What Is Minimalism?
Most of us have probably heard the term ‘minimalism’ or ‘minimalist’ at some point in the last few years. For some, it appears as a ‘fad’ that may involve obsessive decluttering or owning barely anything. However, minimalism can be tweaked to the individual and their desires. As a result, it’s actually very broad, making minimalism benefits attainable for everyone. The OG Minimalists Joshua Fields Millburn & Ryan Nicodemus describe it as finding freedom.
And I truly agree with this. It might be hard to fathom immediately, but once you experience such minimalism, you’ll know. Therefore, minimalism transcends into a state of mind. It helps you live with more intention, make better decisions, and ultimately keeping what serves you and brings your joy (experiences, time, physical space for creativity, items that you regularly use), and letting go of what doesn’t (e.g. certain people, objects, thoughts).
This is where minimalism is relevant. Contrary to popular beliefs, minimalism isn’t about having less, but actually making room for more. More joy, more time, more memories. And allowing all of those things to be of the highest quality. Minimalism is a shift in mindset, whereby you simply won’t desire things that don’t serve you anymore.
- You may save money by not spending on unnecessary things
- A clear physical space can aid a clear mind (particularly your workspace)
- You won’t need to clean up so often, or for so long
- You’ll reduce waste by not buying so much e.g. using a re-usable coffee cup, and not buying as many packaged items
- You can develop your passions by spending time and money on what is most important to you
- Physically, you’ll be able to find things easier
- It reminds you what is important e.g. focusing on quality relationships, your career, self-improvement, having fun without distractions
- It makes you appreciate what you do have – the Japanese term ‘Mottainai’ refers to appreciating all objects and using them to their very end to avoid waste
I think we’ve all experienced once in our life buying something and never using/wearing it again. Particularly in high school, this was a regular occurrence for me. By no means on purpose. But young impressionable girls and strategically marketed advertisements make shopping and the latest trends very appealing.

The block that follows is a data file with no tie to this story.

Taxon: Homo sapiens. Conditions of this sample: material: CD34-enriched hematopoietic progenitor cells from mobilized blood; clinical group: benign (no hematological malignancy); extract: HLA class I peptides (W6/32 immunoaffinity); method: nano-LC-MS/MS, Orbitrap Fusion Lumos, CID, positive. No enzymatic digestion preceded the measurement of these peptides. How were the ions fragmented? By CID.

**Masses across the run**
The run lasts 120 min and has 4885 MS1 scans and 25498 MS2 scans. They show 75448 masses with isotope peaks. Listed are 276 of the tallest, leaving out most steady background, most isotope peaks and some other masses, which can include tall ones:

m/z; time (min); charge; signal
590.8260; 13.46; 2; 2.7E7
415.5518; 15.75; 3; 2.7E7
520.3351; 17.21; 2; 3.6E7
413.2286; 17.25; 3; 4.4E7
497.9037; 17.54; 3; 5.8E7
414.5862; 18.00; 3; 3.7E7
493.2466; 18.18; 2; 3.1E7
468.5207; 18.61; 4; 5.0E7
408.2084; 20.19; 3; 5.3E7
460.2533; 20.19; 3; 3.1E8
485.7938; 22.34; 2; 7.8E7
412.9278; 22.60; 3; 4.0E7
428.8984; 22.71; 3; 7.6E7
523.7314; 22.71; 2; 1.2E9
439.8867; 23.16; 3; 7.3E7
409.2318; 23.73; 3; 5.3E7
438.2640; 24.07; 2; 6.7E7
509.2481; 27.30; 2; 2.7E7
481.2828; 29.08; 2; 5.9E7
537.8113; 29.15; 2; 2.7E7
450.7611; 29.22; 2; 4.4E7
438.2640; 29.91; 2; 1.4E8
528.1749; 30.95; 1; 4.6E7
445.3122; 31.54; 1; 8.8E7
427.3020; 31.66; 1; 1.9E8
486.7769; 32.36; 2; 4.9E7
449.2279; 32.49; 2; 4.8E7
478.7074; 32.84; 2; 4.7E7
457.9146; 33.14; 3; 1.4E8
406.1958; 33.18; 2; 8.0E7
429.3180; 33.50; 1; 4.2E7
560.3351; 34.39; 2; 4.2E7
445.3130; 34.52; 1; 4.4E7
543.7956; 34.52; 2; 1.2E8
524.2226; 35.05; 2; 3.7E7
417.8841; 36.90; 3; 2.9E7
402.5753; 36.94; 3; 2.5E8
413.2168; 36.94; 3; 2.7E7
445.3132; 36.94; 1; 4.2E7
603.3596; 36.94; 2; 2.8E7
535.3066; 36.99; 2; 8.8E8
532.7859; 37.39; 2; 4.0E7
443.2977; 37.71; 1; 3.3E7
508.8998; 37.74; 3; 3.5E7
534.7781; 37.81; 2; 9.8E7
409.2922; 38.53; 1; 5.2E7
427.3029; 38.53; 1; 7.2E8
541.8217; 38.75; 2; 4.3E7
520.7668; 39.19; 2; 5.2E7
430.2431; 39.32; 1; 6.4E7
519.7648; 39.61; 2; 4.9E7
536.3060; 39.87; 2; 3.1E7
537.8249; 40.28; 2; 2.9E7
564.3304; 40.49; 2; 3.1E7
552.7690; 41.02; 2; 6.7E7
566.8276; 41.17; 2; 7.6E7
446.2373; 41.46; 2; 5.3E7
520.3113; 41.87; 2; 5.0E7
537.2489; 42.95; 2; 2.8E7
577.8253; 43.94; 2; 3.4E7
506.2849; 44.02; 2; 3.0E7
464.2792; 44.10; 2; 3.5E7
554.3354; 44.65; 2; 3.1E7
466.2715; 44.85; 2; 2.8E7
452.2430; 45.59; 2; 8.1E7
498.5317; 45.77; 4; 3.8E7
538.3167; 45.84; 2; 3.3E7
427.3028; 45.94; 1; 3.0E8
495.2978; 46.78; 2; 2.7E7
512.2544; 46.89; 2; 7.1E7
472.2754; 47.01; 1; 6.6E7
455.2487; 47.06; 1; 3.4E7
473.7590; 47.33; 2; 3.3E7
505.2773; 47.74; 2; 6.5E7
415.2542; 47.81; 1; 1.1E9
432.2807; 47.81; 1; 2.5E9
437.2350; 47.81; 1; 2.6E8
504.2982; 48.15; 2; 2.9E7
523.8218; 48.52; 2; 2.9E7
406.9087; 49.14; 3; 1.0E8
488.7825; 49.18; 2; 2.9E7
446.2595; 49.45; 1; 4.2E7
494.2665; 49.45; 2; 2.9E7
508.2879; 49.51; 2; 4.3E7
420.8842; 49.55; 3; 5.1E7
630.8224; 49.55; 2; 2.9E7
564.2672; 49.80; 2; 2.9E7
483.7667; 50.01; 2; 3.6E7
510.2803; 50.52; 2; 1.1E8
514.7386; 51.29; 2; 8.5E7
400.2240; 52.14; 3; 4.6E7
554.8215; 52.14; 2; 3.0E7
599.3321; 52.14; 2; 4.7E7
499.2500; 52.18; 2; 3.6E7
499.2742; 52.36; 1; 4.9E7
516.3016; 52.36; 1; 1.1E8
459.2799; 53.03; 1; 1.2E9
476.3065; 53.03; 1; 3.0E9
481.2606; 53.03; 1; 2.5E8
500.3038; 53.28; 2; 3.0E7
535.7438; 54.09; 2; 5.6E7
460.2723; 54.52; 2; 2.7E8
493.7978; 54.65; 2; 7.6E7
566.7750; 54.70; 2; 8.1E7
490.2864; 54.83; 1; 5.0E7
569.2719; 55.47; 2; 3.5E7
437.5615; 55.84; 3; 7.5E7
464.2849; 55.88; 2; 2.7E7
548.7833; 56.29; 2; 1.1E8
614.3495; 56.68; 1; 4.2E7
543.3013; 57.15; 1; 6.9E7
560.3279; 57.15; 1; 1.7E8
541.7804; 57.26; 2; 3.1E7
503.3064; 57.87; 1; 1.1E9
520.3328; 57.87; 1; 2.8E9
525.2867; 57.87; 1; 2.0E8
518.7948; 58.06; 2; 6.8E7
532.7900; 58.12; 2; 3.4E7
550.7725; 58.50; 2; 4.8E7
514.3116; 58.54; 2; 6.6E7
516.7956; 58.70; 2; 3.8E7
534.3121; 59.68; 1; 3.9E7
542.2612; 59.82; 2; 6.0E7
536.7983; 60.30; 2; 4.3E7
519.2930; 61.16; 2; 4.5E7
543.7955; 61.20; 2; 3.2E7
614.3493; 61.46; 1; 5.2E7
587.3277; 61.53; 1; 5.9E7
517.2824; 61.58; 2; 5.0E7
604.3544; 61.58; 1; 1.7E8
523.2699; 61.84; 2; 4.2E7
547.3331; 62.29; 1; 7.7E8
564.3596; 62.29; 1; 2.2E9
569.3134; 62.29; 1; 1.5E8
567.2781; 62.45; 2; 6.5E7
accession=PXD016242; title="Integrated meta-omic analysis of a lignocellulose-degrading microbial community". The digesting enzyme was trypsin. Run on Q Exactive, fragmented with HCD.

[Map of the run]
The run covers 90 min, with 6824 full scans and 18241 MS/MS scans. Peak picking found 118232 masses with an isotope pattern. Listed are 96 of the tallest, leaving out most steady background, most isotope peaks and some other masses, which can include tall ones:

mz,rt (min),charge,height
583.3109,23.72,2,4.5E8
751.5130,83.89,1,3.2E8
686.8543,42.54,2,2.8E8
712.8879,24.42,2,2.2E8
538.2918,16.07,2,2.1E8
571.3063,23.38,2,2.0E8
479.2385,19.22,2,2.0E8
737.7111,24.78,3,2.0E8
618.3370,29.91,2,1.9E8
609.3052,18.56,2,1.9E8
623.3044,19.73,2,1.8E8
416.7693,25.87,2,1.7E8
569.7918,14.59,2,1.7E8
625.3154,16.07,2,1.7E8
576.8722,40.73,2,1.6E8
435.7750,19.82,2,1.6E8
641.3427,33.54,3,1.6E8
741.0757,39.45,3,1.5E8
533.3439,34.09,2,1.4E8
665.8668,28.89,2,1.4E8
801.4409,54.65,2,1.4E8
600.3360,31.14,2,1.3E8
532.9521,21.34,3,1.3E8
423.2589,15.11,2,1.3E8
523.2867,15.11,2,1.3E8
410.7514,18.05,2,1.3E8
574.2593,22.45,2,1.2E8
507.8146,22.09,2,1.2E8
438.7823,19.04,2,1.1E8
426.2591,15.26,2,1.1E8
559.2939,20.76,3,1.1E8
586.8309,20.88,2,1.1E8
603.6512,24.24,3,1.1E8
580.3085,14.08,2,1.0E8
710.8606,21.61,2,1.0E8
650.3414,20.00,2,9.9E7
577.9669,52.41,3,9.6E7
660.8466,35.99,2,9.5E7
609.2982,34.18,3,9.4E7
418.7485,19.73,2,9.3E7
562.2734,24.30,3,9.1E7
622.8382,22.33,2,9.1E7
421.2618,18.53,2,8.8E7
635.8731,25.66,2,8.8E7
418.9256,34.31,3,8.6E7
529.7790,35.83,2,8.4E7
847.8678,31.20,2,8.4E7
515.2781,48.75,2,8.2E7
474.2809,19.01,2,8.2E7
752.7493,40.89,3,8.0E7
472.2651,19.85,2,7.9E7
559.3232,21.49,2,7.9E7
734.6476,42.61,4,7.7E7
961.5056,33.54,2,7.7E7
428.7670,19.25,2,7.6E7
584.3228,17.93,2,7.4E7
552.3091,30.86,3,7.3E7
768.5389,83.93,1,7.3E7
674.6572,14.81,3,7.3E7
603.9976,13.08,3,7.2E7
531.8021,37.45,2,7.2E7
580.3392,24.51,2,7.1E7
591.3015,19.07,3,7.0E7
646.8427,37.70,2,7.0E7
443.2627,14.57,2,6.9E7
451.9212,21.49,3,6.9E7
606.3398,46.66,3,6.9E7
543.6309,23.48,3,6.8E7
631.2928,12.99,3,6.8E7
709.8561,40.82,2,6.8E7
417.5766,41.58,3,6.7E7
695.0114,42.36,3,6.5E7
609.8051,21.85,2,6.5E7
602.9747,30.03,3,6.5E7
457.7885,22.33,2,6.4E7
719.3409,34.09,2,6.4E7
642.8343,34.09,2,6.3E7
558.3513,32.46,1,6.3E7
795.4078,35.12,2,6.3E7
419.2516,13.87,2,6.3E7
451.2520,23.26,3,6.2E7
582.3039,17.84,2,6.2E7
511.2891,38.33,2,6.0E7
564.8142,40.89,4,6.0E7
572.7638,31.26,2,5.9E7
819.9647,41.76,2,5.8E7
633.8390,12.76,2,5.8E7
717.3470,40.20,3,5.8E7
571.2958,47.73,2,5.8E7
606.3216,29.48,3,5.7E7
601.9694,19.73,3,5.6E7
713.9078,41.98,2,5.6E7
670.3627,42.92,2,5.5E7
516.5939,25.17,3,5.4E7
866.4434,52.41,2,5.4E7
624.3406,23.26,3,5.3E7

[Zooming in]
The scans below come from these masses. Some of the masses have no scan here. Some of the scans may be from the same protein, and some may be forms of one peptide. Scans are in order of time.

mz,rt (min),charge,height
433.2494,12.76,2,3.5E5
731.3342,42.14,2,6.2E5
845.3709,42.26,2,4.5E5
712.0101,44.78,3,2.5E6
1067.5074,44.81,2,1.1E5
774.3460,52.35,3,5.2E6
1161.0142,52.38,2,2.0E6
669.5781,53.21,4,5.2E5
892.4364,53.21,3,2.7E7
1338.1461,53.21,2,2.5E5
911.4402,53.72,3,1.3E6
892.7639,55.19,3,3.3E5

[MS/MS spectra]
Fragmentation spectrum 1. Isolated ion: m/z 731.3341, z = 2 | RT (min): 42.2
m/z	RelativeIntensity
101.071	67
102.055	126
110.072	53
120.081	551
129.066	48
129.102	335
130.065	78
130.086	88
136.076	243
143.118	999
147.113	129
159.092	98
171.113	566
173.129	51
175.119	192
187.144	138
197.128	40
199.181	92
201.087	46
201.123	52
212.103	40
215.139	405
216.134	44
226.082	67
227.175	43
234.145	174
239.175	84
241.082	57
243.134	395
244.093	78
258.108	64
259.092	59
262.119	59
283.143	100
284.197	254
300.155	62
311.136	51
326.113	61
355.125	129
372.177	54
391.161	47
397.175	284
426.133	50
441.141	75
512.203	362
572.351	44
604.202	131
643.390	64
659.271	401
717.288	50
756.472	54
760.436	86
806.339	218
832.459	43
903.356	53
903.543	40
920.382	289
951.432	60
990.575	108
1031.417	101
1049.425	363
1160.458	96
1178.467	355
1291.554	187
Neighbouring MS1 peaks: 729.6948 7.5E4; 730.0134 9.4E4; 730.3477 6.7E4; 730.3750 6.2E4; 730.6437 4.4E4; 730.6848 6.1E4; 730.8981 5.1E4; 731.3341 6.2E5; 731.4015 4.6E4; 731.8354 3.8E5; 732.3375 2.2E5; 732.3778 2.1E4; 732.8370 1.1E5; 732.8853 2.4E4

As the years went on, there was a time when I just felt overwhelmed by the amount of clothes I had. It wasn’t that I owned heaps, but I owned enough that my wardrobe got messy easily. I couldn’t always find/see what I was after, and I’d try on all my clothes for a party or day out with friends and not be satisfied. It reminded me that happiness and growth comes from within. That buying more and more clothes won’t improve my self-confidence. Those inner traits require inner work, not materialistic objects.
So to start, I tried decluttering my clothes. I didn’t get rid of a lot, but I kept chipping away at it every few months. I found clothes that I had when I was younger (that obviously at 8 years old I wasn’t in control or thinking of decluttering). From this, I was able to remove clothing that didn’t serve me anymore. I got rid of shorts I had been keeping that I hoped to fit into one day, but I realised I had grown taller anyway and no matter what those shorts wouldn’t fit. I got rid of the things that were essentially holding me back.
Minimalism & I In The Present
My now clean and clutter-free wardrobe led me to exploring minimalism in other areas of life. I love my current relationship with minimalism. I do not feel constricted. I’m rather focusing on making decisions with intention and being honest with myself.
For example, I still buy new workout clothes and equipment because being physically active is literally my life (I study Sport Management and want it to become a career).
My lack of spending on material objects has allowed me to put that money towards greater experiences. This includes getting coffee with friends, paying for yoga classes, and investing in this blog.
Minimalism is about creating more, not having less. It is a reminder that things aren’t scarce. Things will always be around, but people and experiences may not be. Minimalism helps you consciously think about your actions and live intentionally. It lets you be in control of your life. Minimalism benefits may differ for everyone. Continue to learn about what is important to you and have greater focus on that.